I’m studying Oracle 11g. Gots to keep up on the latest…
The venerable oracle alert log, long housed in the bdump directory, has undergone a major facelift and is now part of Automatic Diagnostic Repository (ADR). Oracle now has wayyy too many 3 and 4 letter abbreviations. ADR imposes a unified set of directories across all Oracle products, not just database. The xml file format is consistent across products, and so is the tool set needed to parse the xml file. A new init.ora parameter called diagnostic_dest controls the location of these directories. Then a whole mess of directories get created beneath that according to the pattern: ADR_base/diag/product_type/product_id/instance_id — so if you had installed the Oracle database software and had a RAC database with two instances, and the ADR_base was /u01/app/oracle, you would get
/u01/app/oracle/diag/rdbms/racname/node1 AND /u01/app/oracle/diag/rdbms//racname/node2.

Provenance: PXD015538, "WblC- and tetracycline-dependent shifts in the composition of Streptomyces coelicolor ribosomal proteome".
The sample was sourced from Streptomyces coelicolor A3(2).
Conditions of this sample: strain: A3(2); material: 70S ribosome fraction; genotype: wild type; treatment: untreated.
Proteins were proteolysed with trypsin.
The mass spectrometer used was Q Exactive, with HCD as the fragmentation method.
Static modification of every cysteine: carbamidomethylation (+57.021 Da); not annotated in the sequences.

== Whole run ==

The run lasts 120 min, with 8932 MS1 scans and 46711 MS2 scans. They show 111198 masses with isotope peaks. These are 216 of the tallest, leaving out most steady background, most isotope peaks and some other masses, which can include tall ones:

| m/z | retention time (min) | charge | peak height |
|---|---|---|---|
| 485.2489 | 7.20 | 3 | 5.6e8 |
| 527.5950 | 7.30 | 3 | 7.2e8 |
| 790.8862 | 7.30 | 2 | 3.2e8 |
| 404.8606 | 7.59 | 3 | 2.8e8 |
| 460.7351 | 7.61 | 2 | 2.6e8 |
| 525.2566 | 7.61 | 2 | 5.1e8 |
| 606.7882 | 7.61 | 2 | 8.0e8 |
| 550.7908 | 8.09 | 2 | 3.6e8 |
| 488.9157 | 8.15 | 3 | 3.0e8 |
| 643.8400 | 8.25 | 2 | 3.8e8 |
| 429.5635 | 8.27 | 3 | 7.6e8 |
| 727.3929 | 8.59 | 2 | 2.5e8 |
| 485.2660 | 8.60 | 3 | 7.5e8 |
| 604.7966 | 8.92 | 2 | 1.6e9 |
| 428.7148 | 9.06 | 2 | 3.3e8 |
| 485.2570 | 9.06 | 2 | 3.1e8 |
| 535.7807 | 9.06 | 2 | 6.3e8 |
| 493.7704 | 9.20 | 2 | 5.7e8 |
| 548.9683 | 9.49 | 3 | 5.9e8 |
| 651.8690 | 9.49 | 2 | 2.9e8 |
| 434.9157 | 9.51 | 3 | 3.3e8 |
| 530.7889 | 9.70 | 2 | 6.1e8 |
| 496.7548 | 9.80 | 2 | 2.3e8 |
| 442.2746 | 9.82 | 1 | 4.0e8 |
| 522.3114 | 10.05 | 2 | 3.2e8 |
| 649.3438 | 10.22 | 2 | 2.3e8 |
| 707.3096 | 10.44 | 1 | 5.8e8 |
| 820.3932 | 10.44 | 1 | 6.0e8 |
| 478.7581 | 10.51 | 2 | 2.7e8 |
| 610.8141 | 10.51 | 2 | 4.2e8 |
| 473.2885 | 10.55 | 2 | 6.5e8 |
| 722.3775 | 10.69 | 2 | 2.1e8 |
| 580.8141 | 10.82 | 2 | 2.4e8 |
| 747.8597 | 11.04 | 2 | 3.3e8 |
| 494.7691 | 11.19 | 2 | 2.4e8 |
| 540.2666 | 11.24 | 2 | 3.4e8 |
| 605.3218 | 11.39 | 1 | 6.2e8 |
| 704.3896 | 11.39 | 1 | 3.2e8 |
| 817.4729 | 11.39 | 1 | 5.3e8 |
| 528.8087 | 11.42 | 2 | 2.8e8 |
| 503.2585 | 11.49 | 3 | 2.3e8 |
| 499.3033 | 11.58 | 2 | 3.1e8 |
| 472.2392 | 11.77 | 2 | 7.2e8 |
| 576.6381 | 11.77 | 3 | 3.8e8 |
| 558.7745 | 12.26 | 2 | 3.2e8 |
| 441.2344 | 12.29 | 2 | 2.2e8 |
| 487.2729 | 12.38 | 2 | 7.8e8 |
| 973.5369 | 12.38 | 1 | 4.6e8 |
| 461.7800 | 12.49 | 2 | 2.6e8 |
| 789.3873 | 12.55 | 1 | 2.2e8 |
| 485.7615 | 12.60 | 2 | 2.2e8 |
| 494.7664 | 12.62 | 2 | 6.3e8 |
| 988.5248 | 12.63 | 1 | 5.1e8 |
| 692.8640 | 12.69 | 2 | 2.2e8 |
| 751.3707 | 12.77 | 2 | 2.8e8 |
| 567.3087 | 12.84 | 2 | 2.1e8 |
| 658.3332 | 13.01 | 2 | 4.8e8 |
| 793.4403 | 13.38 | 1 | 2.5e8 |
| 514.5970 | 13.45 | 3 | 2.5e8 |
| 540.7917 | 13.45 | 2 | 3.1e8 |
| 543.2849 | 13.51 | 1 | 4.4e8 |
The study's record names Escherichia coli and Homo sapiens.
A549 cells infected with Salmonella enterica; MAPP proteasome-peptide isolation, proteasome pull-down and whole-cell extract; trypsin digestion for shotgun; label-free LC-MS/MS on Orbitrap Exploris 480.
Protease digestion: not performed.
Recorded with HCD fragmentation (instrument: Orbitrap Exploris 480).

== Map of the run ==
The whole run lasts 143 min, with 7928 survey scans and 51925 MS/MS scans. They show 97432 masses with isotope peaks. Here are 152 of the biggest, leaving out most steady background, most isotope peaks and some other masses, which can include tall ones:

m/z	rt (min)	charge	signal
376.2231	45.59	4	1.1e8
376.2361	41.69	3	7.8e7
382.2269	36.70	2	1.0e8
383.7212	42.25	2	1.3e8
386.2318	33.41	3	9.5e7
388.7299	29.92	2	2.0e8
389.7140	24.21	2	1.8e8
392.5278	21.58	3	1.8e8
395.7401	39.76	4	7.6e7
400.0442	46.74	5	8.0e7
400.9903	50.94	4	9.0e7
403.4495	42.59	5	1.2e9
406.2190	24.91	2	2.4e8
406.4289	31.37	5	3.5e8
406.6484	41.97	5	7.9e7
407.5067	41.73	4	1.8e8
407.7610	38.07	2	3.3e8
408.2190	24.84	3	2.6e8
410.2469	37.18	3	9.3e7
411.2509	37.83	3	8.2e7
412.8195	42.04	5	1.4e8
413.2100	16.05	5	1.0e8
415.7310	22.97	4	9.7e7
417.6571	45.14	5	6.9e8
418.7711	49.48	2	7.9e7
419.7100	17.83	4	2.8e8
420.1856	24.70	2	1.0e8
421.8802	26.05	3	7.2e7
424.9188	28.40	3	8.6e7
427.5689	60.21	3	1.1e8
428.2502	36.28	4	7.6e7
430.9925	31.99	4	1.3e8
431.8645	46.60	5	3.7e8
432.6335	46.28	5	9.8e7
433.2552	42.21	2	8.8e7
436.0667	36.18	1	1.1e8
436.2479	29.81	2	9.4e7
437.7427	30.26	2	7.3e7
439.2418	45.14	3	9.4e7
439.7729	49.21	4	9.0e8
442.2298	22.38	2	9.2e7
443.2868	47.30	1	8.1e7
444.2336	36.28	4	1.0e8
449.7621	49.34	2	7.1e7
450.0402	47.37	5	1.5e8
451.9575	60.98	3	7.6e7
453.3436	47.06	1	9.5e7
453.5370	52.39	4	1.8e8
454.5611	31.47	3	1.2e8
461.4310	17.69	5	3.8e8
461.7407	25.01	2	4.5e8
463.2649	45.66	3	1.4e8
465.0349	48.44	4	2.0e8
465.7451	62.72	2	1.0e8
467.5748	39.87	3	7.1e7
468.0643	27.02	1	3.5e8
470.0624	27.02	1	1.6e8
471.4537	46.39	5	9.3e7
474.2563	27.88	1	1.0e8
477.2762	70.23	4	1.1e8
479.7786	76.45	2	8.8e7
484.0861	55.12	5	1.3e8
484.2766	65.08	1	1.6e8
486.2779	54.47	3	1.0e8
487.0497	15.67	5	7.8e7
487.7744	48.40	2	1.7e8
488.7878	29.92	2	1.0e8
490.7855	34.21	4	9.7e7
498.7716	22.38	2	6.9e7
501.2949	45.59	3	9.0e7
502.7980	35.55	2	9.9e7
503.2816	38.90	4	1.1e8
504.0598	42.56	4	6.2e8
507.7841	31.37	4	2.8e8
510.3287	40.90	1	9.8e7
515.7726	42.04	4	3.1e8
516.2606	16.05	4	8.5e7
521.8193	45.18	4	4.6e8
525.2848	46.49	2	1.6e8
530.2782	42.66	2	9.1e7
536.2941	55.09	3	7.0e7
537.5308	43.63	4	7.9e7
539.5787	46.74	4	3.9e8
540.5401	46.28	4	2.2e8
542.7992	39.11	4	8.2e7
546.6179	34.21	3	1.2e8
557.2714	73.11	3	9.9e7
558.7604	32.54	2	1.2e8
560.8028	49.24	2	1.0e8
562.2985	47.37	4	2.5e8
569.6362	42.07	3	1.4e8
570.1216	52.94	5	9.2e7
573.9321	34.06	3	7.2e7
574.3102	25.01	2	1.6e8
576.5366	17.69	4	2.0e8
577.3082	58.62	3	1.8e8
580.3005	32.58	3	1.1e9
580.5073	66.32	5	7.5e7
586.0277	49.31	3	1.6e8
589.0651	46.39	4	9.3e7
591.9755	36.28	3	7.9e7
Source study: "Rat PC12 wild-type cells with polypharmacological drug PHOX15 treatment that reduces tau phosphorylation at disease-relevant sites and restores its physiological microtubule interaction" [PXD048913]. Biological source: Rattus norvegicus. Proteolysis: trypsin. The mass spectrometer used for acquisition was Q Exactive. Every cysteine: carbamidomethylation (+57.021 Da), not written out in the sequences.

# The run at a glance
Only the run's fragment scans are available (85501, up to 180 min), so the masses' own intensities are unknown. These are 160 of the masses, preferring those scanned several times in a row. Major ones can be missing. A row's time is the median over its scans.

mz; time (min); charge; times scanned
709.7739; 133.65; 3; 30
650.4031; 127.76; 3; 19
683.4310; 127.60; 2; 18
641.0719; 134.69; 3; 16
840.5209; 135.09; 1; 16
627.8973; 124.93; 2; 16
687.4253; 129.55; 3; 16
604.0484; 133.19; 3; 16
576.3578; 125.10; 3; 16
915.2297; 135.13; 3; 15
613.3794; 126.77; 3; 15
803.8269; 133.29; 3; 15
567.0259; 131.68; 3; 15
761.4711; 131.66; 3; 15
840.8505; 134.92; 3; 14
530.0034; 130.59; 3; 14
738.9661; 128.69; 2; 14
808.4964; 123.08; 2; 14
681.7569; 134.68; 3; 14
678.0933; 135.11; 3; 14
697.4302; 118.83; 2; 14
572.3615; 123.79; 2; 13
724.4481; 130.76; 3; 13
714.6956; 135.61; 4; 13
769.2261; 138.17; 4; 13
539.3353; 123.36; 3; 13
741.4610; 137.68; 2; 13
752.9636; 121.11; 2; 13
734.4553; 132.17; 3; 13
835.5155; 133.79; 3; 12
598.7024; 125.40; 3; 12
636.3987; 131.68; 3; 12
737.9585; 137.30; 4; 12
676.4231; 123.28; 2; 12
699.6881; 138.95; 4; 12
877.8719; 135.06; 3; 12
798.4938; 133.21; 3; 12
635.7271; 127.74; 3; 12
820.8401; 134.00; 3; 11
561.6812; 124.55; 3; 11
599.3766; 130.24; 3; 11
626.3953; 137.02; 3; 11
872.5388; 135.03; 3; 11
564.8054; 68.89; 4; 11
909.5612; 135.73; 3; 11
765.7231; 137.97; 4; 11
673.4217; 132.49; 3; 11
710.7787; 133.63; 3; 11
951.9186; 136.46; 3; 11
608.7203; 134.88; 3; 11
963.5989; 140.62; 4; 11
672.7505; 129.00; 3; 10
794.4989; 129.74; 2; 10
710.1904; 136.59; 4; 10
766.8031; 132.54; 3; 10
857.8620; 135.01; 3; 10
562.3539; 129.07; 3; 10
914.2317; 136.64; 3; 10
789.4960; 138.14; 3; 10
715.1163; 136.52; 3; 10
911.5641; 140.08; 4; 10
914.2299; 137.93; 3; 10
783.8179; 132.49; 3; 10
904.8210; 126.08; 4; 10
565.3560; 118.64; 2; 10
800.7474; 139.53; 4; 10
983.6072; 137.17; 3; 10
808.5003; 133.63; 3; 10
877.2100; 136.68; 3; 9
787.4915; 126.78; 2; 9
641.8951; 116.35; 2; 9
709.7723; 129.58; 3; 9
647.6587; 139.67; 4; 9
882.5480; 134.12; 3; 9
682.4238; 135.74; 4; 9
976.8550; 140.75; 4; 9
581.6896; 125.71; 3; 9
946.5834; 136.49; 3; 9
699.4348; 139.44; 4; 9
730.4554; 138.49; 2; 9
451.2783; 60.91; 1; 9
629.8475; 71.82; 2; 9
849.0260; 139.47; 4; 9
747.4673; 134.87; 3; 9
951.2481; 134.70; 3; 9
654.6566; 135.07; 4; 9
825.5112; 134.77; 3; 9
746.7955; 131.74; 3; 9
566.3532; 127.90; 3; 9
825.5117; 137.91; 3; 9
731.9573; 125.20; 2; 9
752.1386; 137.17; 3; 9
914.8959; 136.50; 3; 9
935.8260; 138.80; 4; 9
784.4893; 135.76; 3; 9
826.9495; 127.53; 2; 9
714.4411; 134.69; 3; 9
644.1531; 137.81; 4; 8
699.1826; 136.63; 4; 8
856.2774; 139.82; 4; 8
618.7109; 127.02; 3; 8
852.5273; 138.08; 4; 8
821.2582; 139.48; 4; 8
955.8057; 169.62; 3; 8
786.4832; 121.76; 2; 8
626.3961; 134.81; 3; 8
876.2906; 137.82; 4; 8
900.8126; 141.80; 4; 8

And beneath each node directory you would find:
alert cdump hm incident incpkg ir lck metadata stage sweep trace
There’s new stuff getting tracked: incidents and problems. A critical error is a problem and each time it occurs is an incident.
You view all this stuff with a new command line tool, adrci. This command was made to be scripted, so probably most DBAs will end up making a few helper shell scripts to reduce typing long adrci commands. Or maybe not. Viewing the alert log was a matter of doing the following:
ADRCI: Release 18.104.22.168.0 – Beta on Mon Jun 2 22:38:36 2008
Copyright (c) 1982, 2007, Oracle. All rights reserved.
ADR base = “/u01/app/oracle”
adrci> show alert
Choose the alert log from the following homes to view:
Q: to quit
Then you type 3…of course you need to know that 3 is rdbms is your database alert log…
Oddly, the text-only alert log is still around, but it’s now in the trace directory within the diag sub-directory tree.
Lastly, adrci has a set of commands starting with “ips” which incident packaging. From the adrci prompt, you can issue ips commands to create zip files stuffed with trace data to ship off to Oracle support when bad things happen. This promises to streamline the information gathering process many a DBA has suffered through.